Authors: Mandy Moussouris and Shawn Hattingh
PDF File Size: 446 KB
The roots and principles of anarcho-syndicalism are worth revisiting for the practice of worker education in movements inspired by these principles and traditions. Emphasising the democratic practice, working class rooted, organic and critical nature of the pedagogy, the practice seeks to intersect employed and unemployed women and men. Practically, the education provides a platform for post-revolutionary practice of direct democracy at the point of production and, thus, naturally included practical skills such as trades, accounting and sciences.
Shawn Hattingh is from the International Labour Research and Information Group and Mandy Moussouris writes in her personal capacity
From: South African Labour Bulletin, volume 43, number 1, pp. 17-19.
Authors: Jonathan Payn, Jakes Factoria, Tina Sizovuka and Warren McGregor
File Size: 443 KB
This pamphlet is a collection of articles exploring the concept, history and anarchist/syndicalist approaches to United Fronts – and their relevance and potential for building working class unity in South Africa – written in the context of the National Union of Metalworkers (Numsa)’s resolution, following its historic 2013 Special National Congress, to break with the ANC-led Alliance and form a ‘United Front against neoliberalism’
First Zabalaza Books edition, July 2019
Author: Lucien van der Walt
File Size: 293 KB
Trade union renewal is high on the agenda in many countries, but we need to think carefully about why we want it. Union renewal is a profoundly political and ideological issue.We need to have a clear understanding of how we got into the current mess where many unions are bureaucratic, inefficient and struggle to respond to urgent issues. We need to think carefully about what we want to achieve, not just in terms of how we organise – but what we aim at in the long run.
First Zabalaza Books edition, July 2019
Author: Lucien van der Walt
File Size: 995 KB
This commentary, an input at a Globalization School debate in Cape Town, engages current labour and Left debates on building alternatives, drawing on the experiences of the radical wing of the anti-apartheid movement in South Africa, and on anarchism and syndicalism. It argues for a strategy of bottom-up mobilization based on debate and pluralism, and building structures of counter-power and a revolutionary counter-culture that can prefigure and create a new social order. The aim is to foster a class-based movement against exploitation, domination, and oppression, including national oppression, that can win reforms through self-activity, unite a range of struggles against oppression, and develop the capacity and unity needed for deep social change. This should be outside parliament, the political party system and the state. The outcome, ultimately, would be the replacement of capitalism, the state, and social and economic inequality, by a universal human community based on self-management, the democratization of daily life, participatory economic planning, and libertarian socialism.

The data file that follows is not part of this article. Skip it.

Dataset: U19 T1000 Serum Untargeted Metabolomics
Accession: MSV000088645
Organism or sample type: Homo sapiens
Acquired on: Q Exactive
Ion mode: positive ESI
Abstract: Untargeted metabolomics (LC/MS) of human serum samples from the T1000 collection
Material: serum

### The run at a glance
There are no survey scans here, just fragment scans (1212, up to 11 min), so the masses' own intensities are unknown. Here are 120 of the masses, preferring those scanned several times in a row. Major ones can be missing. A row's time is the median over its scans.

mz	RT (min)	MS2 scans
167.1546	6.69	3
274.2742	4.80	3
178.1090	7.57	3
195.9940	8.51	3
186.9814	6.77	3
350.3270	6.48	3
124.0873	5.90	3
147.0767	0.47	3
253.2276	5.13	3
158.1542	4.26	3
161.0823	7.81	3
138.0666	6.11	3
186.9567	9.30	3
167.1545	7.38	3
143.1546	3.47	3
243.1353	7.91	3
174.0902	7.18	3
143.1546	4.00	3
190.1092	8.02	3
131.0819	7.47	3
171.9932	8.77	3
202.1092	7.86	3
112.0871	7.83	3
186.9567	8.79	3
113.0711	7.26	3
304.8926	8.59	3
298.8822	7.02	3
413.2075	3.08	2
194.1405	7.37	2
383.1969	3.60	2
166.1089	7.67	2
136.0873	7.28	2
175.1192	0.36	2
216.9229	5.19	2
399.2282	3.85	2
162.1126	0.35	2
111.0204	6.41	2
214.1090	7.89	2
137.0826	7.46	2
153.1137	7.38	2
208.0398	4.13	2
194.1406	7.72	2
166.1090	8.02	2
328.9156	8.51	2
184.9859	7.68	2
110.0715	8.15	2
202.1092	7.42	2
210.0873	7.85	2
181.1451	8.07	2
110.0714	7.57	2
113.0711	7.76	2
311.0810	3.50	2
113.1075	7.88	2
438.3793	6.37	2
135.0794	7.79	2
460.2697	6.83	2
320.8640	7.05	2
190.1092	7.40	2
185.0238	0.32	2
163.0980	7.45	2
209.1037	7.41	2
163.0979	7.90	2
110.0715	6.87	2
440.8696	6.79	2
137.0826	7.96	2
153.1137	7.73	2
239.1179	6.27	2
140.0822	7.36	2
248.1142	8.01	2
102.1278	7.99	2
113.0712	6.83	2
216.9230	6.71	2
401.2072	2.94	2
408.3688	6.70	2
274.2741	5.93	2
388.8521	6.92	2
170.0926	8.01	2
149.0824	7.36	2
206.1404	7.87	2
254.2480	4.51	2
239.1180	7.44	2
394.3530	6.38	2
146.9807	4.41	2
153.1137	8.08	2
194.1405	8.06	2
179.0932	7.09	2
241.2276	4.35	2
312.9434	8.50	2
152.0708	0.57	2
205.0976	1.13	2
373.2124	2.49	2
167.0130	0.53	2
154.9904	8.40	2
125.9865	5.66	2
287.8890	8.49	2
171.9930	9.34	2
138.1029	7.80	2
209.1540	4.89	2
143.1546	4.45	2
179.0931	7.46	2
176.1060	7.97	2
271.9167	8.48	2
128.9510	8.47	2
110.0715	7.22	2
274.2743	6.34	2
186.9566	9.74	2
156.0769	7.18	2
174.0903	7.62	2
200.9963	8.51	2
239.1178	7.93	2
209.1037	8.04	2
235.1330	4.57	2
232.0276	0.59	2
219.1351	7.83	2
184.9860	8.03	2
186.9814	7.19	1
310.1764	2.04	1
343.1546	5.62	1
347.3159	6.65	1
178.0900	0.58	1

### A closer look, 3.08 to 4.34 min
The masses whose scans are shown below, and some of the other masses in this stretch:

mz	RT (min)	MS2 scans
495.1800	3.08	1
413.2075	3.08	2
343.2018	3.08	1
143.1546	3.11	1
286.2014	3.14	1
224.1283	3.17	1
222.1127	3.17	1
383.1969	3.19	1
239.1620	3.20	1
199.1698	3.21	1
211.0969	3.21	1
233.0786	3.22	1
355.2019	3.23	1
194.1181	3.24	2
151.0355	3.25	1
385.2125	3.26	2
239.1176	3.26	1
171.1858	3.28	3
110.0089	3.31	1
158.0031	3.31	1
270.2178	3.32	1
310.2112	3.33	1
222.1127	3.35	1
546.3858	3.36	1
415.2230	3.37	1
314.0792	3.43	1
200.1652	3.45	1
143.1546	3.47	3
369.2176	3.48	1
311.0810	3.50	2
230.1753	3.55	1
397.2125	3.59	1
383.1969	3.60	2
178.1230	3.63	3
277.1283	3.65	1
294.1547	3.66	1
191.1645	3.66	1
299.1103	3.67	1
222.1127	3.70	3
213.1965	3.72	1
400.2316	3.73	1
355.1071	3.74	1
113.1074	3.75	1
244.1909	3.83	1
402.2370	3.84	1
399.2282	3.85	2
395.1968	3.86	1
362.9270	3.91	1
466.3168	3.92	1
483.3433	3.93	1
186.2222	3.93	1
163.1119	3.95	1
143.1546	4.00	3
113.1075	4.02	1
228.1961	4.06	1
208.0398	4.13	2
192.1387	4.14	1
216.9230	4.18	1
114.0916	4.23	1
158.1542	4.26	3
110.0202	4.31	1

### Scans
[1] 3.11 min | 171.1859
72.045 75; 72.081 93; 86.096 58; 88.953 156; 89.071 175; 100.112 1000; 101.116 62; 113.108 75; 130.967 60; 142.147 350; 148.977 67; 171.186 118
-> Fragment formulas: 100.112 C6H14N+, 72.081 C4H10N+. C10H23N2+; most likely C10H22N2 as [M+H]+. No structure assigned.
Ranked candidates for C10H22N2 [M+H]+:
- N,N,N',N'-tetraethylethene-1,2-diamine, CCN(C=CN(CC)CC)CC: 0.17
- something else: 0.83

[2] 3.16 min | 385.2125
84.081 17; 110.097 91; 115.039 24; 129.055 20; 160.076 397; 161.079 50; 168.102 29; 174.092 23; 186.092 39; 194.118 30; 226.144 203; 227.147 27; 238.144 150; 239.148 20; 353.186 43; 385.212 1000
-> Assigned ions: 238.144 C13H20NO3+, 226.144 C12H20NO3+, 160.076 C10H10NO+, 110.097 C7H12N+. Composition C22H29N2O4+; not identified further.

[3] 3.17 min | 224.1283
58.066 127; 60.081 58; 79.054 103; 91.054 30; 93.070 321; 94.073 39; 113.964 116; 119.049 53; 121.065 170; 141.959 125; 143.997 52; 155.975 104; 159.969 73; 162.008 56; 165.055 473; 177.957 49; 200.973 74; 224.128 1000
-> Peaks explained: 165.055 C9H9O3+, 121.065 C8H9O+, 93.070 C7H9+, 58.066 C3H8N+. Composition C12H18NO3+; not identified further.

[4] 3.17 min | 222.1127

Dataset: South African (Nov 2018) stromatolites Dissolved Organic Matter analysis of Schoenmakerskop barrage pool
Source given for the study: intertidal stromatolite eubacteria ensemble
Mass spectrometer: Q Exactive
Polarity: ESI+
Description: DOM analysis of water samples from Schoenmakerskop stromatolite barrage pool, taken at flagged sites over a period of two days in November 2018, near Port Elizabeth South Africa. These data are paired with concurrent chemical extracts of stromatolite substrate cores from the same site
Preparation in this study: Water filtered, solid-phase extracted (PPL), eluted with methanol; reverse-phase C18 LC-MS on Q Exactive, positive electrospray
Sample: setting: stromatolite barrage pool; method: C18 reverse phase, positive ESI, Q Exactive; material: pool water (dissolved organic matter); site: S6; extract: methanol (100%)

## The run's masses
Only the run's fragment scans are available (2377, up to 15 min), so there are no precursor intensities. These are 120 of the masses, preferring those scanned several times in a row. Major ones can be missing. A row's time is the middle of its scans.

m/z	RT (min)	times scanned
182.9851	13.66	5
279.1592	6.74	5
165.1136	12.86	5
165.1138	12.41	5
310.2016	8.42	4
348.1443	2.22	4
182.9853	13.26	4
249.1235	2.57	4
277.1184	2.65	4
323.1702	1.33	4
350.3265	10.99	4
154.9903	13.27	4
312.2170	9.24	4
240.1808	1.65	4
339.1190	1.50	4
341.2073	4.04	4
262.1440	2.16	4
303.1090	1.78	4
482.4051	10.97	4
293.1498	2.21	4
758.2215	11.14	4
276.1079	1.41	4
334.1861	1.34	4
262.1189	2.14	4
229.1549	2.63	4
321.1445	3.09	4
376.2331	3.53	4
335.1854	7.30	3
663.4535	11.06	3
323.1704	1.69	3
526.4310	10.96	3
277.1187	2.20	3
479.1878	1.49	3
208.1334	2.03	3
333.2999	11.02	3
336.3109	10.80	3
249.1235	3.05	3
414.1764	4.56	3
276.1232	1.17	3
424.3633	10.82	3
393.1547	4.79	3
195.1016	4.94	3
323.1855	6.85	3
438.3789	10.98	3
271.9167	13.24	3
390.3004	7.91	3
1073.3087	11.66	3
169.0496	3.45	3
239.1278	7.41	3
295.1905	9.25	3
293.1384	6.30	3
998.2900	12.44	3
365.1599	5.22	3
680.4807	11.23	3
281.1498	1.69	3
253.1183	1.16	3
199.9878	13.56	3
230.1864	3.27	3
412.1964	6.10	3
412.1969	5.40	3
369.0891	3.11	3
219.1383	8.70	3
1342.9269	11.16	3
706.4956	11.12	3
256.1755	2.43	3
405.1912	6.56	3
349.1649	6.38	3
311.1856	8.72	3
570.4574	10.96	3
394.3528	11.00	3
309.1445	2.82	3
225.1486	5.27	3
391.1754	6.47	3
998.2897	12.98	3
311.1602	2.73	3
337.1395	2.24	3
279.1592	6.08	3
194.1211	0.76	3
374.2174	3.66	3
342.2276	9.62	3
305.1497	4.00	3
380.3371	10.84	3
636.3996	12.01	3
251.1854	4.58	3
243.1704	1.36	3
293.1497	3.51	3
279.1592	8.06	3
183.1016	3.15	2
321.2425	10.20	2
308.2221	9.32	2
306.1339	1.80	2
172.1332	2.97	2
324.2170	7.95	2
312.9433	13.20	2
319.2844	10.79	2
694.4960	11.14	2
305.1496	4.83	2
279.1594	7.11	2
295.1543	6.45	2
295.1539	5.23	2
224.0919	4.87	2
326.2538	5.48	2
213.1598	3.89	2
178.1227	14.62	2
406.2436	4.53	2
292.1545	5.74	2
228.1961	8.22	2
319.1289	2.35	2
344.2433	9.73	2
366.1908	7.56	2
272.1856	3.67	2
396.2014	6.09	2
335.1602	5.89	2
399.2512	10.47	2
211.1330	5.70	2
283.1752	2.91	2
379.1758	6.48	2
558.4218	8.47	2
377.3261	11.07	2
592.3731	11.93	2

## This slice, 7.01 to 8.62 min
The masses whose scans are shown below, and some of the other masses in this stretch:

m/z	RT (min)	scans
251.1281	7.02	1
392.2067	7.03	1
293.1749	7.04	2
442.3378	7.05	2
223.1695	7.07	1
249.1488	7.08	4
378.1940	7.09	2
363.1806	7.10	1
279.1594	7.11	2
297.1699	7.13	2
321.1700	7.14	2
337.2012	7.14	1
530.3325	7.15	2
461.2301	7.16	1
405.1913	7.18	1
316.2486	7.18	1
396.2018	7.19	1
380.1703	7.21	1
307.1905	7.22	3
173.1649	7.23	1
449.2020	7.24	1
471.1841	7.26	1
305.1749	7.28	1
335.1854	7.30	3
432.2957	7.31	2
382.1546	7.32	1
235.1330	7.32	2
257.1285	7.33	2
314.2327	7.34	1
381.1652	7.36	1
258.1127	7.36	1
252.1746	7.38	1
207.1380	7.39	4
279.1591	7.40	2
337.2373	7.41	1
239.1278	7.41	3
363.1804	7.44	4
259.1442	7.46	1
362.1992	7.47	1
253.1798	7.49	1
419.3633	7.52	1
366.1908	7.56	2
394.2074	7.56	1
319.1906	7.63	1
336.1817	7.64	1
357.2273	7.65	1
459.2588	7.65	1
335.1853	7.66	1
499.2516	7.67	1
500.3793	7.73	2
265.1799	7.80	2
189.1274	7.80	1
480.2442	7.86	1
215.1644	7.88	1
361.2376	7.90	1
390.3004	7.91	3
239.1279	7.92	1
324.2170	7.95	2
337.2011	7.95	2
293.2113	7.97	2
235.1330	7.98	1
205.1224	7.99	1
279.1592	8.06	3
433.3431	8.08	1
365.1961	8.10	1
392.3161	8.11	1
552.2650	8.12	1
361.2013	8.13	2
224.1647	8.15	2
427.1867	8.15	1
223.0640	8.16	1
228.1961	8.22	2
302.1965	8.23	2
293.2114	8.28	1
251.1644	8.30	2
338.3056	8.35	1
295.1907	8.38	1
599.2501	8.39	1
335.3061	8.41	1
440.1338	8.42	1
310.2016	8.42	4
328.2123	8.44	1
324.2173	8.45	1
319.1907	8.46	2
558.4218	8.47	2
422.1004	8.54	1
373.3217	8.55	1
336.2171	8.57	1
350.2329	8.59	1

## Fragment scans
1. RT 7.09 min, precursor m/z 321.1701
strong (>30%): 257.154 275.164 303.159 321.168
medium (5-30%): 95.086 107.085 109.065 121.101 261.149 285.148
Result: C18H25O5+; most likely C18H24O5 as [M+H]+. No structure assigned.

First Zabalaza Books edition, 2019
Author: Workers Solidarity Federation
File size: 383 KB
We anarchists believe that at the moment we live in a capitalist society in which there are two major classes: the ruling class and the working class. The bosses own the factories, banks, mines, shops, etc. we don’t. All that we have is our ability to work. The workers and our families need to work for the bosses in order to earn a living. We workers create all the wealth. We build the roads, the schools, the buildings, the goods in the shops. We transport and work in the shops. But we do not control the wealth that we create. We make cars, but very few of us ever own one. We clean the university offices, but we do not receive a decent education. We grow the food on the land, but we starve. We build the houses of the rich, but live in shacks and one room buildings. The bosses suck up the wealth that the workers make. Everything that we make is owned by the bosses. If we build cars, the cars belong to the company. The bosses sell the goods. The bosses use a little bit of the money from the sales to pay us. They keep the rest for themselves. Workers dig gold from the ground, but we earn only a few hundred Rand a month. The bosses sell the gold, and make millions of rand. This is how the bosses exploit the workers. We get a low wage, and so becomes poor. The boss gets a high profit, and so becomes rich. The wealth of the bosses is stolen from the working class.
First published by the Workers Solidarity Federation, 1997 printing. Johannesburg. South Africa.
Second edition, 2003 by Zabalaza Books and Bikisha Media Collective
This edition 2018 by Zabalaza Books
Authors: Lucien van der Walt, with Sian Byrne and Nicole Ulrich,
Jonathan Payn and Daria Zelenova
File size: 1.2 MB
This special section (#) features three lightly edited transcripts of presentations at a workshop hosted by the International Labour Research & Information Group and the Orange Farm Human Rights Advice Centre in the Drieziet extension, Orange Farm squatter camp, south of Soweto, South Africa, on 24 June 2017. It was attended by a hall full of community and worker activists, including veterans of the big rebellions of the 1980s.
# This piece originally appeared in the Anarcho-Syndicalist Review, No. 71 (Fall 2017)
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Author: Temma E. Kaplan | File size: 291 KB